Italian premier Mario Draghi has paid tribute to the victims of a 2016 earthquake that devastated entire towns in the centre of the country, where reconstruction efforts have picked up pace after five years of delays.
Mr Draghi laid a commemorative wreath at the monument to victims in Amatrice on the fifth anniversary of the disaster and then took part in a mass at a nearby football field attended by local residents and celebrated by the bishop of nearby Rieti.
“In the past it was slow, but now the situation is different,” Mr Draghi told a committee of residents. “Reconstruction work is proceeding faster. I’m here to bring you the confidence and commitment of the government.”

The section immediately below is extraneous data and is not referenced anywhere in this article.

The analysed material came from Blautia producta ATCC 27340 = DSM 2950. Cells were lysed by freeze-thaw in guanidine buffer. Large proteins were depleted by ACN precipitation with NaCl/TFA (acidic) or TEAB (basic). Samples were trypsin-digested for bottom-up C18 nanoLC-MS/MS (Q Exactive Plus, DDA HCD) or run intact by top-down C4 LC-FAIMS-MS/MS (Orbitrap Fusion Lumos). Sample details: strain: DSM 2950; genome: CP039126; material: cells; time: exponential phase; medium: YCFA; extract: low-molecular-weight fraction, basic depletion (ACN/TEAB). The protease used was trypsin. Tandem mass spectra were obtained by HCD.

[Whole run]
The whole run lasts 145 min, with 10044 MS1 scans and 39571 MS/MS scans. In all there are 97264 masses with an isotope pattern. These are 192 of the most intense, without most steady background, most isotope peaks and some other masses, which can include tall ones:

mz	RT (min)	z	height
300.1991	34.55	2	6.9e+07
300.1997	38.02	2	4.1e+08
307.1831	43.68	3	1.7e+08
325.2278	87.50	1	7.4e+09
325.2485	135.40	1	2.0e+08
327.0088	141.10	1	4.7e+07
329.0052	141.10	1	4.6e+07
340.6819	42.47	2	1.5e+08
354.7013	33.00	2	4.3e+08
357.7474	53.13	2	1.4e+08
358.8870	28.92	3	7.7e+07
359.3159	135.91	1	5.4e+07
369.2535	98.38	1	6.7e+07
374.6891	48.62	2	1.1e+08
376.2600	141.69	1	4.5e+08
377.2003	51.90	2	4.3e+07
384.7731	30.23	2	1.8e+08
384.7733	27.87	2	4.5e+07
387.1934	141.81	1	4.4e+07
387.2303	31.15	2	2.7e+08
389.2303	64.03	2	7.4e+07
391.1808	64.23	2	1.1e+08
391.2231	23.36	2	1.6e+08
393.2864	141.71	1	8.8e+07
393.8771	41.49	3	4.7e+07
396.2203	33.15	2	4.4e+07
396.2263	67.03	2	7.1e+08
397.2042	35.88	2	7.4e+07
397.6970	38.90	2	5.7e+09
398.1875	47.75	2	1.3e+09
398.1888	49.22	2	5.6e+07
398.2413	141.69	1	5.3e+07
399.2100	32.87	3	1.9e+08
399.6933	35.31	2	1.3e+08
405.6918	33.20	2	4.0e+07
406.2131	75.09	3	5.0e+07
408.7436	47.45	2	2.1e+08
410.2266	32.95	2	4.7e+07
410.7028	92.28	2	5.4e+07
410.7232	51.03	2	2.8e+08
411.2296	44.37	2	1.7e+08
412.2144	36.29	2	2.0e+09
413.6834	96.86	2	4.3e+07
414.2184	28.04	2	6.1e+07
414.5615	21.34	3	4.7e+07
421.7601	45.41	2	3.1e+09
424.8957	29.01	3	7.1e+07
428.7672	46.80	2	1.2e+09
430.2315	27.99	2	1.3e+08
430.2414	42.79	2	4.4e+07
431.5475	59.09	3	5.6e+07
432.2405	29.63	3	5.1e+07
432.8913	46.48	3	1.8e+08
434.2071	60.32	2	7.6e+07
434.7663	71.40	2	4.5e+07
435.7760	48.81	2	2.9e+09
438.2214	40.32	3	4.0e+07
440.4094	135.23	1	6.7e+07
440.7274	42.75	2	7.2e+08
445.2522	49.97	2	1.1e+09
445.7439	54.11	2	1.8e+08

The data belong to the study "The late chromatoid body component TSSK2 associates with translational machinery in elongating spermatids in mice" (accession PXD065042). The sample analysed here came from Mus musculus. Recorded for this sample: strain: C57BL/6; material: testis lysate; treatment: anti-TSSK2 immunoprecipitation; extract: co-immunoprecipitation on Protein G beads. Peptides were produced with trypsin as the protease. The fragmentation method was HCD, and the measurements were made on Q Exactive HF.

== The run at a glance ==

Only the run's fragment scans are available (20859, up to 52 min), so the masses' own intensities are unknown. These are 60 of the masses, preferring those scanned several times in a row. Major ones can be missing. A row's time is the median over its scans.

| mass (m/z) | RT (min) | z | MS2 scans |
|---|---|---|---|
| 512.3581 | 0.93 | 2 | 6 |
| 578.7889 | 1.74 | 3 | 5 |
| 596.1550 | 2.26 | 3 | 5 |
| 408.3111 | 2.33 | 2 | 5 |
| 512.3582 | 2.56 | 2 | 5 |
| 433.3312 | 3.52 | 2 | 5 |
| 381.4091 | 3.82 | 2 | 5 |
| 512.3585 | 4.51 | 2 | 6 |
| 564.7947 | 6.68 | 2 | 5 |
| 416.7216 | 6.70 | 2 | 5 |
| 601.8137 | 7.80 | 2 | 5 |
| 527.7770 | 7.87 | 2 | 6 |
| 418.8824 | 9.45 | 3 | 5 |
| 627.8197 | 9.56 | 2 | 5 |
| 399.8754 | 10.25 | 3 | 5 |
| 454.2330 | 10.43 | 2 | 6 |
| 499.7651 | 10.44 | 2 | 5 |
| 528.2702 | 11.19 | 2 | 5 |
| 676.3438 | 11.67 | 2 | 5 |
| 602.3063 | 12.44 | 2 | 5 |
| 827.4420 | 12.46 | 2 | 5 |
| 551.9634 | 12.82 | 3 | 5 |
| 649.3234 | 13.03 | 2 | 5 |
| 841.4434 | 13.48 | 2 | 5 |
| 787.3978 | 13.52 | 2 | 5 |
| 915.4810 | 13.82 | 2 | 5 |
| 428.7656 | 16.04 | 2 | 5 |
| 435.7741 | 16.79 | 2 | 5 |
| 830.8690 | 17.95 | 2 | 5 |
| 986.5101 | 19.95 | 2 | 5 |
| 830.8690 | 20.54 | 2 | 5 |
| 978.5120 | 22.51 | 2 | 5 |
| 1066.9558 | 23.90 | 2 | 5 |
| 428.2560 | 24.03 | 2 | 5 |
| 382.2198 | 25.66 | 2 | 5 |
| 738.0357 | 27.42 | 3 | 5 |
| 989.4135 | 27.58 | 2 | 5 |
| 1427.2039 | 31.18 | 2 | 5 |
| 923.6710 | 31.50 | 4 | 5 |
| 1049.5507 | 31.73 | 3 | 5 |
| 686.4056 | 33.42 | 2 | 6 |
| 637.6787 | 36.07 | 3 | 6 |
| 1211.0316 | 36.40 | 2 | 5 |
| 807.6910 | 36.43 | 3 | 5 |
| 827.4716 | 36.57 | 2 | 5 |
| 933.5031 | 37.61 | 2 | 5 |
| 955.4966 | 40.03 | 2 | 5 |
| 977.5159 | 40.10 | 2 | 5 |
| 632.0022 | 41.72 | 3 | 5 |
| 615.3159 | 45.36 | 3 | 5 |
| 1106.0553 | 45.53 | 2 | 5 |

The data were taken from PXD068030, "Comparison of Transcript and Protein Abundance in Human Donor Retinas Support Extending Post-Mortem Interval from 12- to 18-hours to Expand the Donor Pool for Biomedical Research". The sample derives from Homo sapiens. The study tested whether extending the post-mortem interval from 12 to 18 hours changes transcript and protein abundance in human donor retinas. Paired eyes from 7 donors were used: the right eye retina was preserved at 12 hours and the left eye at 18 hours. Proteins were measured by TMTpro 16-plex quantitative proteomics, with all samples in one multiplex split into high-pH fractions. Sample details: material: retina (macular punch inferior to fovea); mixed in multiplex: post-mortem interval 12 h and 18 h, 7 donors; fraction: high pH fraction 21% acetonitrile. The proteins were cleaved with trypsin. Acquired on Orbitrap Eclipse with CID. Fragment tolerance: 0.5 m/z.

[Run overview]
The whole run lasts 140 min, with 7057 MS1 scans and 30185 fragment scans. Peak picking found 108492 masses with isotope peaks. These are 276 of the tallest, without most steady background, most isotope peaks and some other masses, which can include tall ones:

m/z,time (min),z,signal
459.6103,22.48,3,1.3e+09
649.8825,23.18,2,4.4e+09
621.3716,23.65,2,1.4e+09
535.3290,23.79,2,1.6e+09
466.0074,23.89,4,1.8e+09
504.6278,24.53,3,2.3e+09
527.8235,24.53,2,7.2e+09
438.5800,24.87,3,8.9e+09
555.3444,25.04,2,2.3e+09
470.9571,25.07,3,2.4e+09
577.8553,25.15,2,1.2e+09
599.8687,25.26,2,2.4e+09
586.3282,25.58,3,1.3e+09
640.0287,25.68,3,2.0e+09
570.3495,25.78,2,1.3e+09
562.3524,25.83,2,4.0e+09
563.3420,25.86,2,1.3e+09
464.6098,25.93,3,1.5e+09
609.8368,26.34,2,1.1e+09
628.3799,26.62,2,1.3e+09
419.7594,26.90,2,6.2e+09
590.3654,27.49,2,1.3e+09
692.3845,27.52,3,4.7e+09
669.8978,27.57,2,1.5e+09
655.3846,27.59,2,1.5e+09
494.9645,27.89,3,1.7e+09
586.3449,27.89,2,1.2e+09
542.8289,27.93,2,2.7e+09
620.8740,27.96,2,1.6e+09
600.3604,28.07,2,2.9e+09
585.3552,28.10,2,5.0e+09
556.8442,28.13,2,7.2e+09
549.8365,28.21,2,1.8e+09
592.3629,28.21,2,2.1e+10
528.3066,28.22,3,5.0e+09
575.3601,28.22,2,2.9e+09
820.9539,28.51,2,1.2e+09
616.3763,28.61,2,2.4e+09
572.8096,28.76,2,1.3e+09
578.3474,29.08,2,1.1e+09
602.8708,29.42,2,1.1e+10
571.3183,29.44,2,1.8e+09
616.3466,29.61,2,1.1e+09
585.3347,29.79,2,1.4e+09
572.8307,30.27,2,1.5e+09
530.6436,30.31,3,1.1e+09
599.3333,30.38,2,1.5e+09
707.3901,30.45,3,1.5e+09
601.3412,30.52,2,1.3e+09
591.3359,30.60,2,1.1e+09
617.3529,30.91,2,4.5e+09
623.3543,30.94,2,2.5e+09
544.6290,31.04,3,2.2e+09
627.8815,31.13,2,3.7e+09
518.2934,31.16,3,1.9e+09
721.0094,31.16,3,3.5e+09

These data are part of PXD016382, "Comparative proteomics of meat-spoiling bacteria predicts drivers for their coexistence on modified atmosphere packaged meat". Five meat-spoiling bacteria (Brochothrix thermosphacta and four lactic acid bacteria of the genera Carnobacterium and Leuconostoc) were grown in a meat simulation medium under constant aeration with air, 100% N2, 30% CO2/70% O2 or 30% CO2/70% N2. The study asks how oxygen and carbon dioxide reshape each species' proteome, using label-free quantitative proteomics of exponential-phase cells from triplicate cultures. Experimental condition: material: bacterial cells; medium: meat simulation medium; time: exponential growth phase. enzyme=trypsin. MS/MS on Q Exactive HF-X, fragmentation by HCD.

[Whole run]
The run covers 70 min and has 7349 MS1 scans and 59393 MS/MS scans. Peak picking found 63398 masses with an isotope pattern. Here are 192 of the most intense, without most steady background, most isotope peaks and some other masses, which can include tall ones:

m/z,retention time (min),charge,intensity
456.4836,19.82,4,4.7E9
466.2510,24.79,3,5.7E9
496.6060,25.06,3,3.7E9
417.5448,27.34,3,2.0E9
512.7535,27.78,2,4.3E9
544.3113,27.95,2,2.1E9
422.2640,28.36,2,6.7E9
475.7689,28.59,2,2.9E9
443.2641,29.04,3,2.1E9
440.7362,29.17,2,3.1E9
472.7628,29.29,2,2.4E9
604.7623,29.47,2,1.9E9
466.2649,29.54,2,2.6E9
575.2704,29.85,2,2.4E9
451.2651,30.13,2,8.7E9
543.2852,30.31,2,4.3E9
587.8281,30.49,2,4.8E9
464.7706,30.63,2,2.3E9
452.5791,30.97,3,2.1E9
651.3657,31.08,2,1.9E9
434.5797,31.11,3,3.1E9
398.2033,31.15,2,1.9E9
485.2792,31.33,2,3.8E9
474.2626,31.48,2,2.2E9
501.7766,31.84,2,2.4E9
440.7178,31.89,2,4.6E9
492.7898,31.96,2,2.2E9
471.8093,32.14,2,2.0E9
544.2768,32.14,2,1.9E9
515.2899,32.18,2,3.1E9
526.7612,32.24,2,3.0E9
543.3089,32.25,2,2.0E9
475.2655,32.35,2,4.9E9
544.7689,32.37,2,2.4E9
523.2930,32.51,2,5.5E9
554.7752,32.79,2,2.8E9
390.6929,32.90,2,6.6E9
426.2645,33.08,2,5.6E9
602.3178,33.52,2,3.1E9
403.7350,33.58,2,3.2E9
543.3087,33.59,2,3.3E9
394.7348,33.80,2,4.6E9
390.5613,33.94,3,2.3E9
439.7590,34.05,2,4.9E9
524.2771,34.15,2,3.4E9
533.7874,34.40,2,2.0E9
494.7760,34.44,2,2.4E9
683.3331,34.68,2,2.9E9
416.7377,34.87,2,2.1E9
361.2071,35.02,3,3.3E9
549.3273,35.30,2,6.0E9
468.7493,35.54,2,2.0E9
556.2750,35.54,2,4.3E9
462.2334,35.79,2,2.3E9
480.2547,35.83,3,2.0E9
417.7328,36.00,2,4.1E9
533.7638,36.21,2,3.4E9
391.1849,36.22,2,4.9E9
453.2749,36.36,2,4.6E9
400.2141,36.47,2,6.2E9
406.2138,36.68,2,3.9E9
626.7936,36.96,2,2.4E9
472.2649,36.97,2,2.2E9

A 6.2-magnitude earthquake struck Amatrice and nearby towns at 3.36am on August 24 2016, the first of more than a dozen that rattled much of central Italy over the following months and left thousands of people homeless.
Of all the nearly 300 people killed in the quake, some 237 were buried under the rubble of Amatrice, a medieval hill town that is the birthplace of Italy’s famous Amatriciana pasta dish.
Government officials vowed to rebuild Amatrice’s crumbled historic centre and other nearby towns, but Italy’s notorious bureaucracy slowed the effort to a crawl.
Recently, though, the government-appointed commissioner for reconstruction announced that the project was speeding up amid a streamlined process to approve plans and funding.
In a June update on the status of the reconstruction, the commissioner’s office reported that 12,000 homes had been built and work was under way at 5,000 more sites.